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Making the leap as a ‘first time buyer’

The phrase ‘first time buyer’ usually brings to mind taking the first steps on the property ladder and the leap into home ownership. Buying your first home is an exciting if, often, all-consuming experience. No matter how well prepared you are, it is unfamiliar territory and requires a great degree of self-assurance to take the first step into the unknown.

The same can frequently be said for those parents who come to us as ‘first time buyers’: choosing to invest in independent schooling for the very first time having not experienced it for themselves or had any family members attend private school before.

In a Populus survey conducted in 2012, 57% of parents stated they would choose independent education for their children if they could afford it (and just 25% said they would not). However, currently only 7% of young people attend an independent school, and of this, only a fraction are children of first time buyers. Given the greater degree of social mobility which the UK has experienced in recent years and the fact that social mobility seems to drive so many of the decisions of recent governments, it is surprising how few first time buyers there are in independent education. I have often wondered why this is the case.

My own experience would lead me to believe that there are many state-educated parents out there who can afford independent education for their sons and daughters but don’t currently access it. What’s more, those who can’t afford it, don’t often realise that there are still options. Independent schools invest £384m annually in means-tested bursaries. This is to allow children whose parents couldn’t afford private schooling to access it and to thrive as a result. And thrive they certainly do. One stunning statistic which I recently learned illustrates just how they thrive quite nicely: 30% of Oxford undergraduate students who qualify for full bursaries because their parents earn less than £16,000 per year have been independently educated. Independent schools are clearly trying to do their bit for social mobility.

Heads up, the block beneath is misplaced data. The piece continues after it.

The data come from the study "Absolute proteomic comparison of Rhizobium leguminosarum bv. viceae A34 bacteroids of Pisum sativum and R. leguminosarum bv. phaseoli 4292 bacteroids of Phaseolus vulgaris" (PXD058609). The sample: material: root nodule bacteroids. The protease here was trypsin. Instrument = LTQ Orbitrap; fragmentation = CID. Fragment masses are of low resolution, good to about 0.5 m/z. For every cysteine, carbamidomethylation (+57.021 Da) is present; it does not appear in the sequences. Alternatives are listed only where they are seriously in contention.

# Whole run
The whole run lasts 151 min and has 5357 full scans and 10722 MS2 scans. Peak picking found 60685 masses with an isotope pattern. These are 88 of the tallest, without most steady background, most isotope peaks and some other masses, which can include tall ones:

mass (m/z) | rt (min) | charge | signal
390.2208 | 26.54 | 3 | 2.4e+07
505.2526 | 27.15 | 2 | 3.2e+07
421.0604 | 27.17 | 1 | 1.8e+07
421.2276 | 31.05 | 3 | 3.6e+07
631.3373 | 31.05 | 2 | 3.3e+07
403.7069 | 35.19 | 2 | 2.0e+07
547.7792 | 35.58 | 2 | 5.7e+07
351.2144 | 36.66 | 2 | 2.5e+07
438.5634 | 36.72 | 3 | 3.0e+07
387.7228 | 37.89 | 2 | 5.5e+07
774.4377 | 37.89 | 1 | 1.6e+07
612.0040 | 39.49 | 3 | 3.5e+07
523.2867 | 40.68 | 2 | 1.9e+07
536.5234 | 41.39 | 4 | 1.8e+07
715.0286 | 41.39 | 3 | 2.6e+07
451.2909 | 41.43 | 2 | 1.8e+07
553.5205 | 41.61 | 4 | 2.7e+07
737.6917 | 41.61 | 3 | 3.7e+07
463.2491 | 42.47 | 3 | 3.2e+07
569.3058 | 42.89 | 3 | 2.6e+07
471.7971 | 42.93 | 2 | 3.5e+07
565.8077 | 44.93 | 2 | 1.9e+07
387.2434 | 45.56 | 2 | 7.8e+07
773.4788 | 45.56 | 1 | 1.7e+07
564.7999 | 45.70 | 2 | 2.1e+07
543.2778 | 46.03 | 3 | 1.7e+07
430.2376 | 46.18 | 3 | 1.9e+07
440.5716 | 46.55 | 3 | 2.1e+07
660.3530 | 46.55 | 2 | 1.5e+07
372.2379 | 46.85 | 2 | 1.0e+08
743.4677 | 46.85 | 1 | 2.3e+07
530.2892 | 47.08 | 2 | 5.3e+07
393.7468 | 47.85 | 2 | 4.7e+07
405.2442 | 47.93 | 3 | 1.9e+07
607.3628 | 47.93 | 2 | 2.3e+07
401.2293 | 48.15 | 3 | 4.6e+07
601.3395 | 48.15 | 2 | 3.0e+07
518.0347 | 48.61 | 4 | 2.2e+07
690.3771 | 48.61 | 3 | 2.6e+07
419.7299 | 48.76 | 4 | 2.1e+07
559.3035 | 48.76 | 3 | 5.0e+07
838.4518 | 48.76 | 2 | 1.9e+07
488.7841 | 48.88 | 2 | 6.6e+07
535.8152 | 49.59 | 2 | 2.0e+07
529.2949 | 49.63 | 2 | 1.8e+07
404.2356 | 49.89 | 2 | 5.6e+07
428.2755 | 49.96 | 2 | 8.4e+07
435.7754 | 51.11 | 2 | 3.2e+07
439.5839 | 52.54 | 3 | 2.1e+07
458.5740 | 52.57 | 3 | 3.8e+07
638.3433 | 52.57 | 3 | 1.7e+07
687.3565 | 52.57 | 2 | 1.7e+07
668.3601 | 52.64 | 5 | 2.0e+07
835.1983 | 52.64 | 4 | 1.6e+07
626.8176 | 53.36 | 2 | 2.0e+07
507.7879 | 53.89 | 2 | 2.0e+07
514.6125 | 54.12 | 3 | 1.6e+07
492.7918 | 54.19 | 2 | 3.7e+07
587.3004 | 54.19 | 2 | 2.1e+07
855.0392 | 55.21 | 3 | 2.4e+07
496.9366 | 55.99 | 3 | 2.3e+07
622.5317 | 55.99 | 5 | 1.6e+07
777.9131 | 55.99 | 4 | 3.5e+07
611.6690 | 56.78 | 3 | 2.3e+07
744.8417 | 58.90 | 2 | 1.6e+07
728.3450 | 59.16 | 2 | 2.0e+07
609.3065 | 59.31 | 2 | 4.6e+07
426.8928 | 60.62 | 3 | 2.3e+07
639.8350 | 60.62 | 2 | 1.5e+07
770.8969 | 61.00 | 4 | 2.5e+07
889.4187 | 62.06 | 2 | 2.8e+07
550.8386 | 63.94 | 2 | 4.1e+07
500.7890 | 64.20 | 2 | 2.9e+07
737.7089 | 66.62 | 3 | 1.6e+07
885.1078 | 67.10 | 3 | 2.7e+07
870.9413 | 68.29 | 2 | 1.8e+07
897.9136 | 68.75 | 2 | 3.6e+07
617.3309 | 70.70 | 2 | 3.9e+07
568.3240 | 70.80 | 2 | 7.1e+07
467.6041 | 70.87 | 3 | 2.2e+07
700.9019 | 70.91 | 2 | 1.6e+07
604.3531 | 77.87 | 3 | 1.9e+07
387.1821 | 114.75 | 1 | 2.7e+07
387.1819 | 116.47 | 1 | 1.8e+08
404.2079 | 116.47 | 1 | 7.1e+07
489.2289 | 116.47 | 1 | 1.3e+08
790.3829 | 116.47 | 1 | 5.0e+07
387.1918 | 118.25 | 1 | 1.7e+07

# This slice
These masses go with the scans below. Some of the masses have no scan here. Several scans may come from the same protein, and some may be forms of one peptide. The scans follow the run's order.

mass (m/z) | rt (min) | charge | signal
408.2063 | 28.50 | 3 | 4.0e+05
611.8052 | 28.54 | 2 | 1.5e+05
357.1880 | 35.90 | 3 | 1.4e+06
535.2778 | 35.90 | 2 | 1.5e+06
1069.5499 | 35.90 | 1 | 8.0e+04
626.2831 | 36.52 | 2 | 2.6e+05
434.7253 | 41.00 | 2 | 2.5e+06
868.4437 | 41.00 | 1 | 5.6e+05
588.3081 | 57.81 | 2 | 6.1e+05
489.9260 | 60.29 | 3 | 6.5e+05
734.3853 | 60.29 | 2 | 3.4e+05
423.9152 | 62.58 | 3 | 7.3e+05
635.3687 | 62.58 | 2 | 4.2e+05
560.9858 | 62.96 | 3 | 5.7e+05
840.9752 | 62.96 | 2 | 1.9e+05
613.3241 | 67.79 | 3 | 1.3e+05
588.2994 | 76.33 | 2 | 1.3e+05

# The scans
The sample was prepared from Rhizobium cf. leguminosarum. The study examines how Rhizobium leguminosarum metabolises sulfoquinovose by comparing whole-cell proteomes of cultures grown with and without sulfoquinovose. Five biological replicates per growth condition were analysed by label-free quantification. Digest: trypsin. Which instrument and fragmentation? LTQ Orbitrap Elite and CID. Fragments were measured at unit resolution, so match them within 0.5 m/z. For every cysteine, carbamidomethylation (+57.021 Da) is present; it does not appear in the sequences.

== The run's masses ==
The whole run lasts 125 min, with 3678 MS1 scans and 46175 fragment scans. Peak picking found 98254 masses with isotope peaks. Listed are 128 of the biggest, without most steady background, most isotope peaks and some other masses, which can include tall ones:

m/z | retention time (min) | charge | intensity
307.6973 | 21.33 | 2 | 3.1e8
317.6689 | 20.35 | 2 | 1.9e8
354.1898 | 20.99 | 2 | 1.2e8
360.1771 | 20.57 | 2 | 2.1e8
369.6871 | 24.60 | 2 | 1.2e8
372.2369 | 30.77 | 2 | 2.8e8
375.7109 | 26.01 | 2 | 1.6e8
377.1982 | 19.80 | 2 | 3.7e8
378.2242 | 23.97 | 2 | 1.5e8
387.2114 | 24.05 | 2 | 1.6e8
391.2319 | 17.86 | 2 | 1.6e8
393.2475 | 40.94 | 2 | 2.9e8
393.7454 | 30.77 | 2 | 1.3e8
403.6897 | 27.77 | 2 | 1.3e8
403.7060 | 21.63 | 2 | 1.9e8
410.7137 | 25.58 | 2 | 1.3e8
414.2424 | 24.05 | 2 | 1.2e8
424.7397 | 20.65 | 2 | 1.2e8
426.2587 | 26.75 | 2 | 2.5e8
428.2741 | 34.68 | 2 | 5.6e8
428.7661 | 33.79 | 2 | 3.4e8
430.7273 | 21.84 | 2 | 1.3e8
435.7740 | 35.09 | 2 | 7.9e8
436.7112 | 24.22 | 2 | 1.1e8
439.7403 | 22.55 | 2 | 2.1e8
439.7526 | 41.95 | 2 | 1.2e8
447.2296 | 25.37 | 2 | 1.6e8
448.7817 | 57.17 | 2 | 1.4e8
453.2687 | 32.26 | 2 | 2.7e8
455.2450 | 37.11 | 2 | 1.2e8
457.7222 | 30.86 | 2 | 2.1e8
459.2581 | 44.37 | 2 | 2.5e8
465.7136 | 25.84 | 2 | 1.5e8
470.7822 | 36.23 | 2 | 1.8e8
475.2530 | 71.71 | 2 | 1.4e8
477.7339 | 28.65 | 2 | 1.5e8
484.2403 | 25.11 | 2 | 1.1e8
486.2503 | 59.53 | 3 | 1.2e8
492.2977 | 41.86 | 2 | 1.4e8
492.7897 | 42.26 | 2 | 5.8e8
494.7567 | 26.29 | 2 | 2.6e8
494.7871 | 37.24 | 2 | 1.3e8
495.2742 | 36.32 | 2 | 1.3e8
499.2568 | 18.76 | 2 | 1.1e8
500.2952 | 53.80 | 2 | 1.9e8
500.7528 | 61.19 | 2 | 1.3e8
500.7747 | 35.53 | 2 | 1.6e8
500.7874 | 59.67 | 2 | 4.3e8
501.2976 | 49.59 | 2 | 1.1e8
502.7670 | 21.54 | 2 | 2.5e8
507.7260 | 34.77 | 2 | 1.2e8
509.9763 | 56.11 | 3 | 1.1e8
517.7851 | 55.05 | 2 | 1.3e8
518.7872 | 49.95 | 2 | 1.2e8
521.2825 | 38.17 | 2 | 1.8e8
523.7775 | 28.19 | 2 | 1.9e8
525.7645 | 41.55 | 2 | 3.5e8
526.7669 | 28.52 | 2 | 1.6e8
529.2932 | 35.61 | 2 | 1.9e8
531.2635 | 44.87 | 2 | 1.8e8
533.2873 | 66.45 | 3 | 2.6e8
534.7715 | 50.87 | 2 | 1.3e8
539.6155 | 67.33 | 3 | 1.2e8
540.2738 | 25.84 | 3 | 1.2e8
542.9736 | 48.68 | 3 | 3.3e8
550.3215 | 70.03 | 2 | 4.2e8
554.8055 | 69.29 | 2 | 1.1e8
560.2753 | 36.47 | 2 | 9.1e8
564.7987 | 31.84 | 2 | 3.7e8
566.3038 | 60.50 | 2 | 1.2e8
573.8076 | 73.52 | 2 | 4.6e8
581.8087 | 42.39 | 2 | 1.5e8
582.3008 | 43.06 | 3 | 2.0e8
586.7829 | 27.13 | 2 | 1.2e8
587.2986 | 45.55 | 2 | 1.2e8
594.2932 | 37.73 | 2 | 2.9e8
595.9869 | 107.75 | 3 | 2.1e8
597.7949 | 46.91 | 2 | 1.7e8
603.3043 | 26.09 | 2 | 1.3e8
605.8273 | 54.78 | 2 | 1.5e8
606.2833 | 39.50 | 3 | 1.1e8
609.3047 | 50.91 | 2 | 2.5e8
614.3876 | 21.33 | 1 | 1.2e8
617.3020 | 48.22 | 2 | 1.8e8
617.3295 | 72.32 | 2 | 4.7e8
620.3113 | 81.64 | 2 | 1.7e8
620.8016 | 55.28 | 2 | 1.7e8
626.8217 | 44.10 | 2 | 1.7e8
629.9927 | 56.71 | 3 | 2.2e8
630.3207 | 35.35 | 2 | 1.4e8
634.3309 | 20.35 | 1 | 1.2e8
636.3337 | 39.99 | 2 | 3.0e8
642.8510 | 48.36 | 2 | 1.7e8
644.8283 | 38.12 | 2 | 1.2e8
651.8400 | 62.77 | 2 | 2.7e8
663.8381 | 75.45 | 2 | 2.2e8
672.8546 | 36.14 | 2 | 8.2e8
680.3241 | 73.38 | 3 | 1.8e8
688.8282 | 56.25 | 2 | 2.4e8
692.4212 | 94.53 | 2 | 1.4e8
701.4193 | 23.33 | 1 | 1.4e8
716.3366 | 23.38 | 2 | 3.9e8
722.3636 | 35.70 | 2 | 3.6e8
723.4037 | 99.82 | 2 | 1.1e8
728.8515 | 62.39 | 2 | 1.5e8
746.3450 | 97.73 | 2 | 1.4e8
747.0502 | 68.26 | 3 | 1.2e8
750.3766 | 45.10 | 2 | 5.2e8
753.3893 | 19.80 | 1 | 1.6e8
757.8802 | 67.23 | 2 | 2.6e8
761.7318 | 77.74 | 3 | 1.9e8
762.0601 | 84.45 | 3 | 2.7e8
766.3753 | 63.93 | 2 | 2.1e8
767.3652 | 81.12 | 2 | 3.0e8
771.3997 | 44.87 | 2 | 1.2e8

I imagine one of the reasons why some state-educated parents don’t consider independent schools is that they take the view that if the state system was good enough for them, then it should be for their children. I suspect this view is often based narrowly on how a school delivers academic success – examination results, that is. However, it is all too easy to not spot the other differences which can exist between state and independent. Independent schools generally have a better pupil-teacher ratio than their state counterparts and the result of this is the time and human resources to provide a holistic approach to education, to focus attention on building character. This is not just the ‘icing on the cake’ – it is an essential part of a good education. It can be achieved through music, sport, creative and performing arts, leadership, community service, et cetera, et cetera. It is no surprise that many parents observe that independent school pupils finish their education more confident in themselves.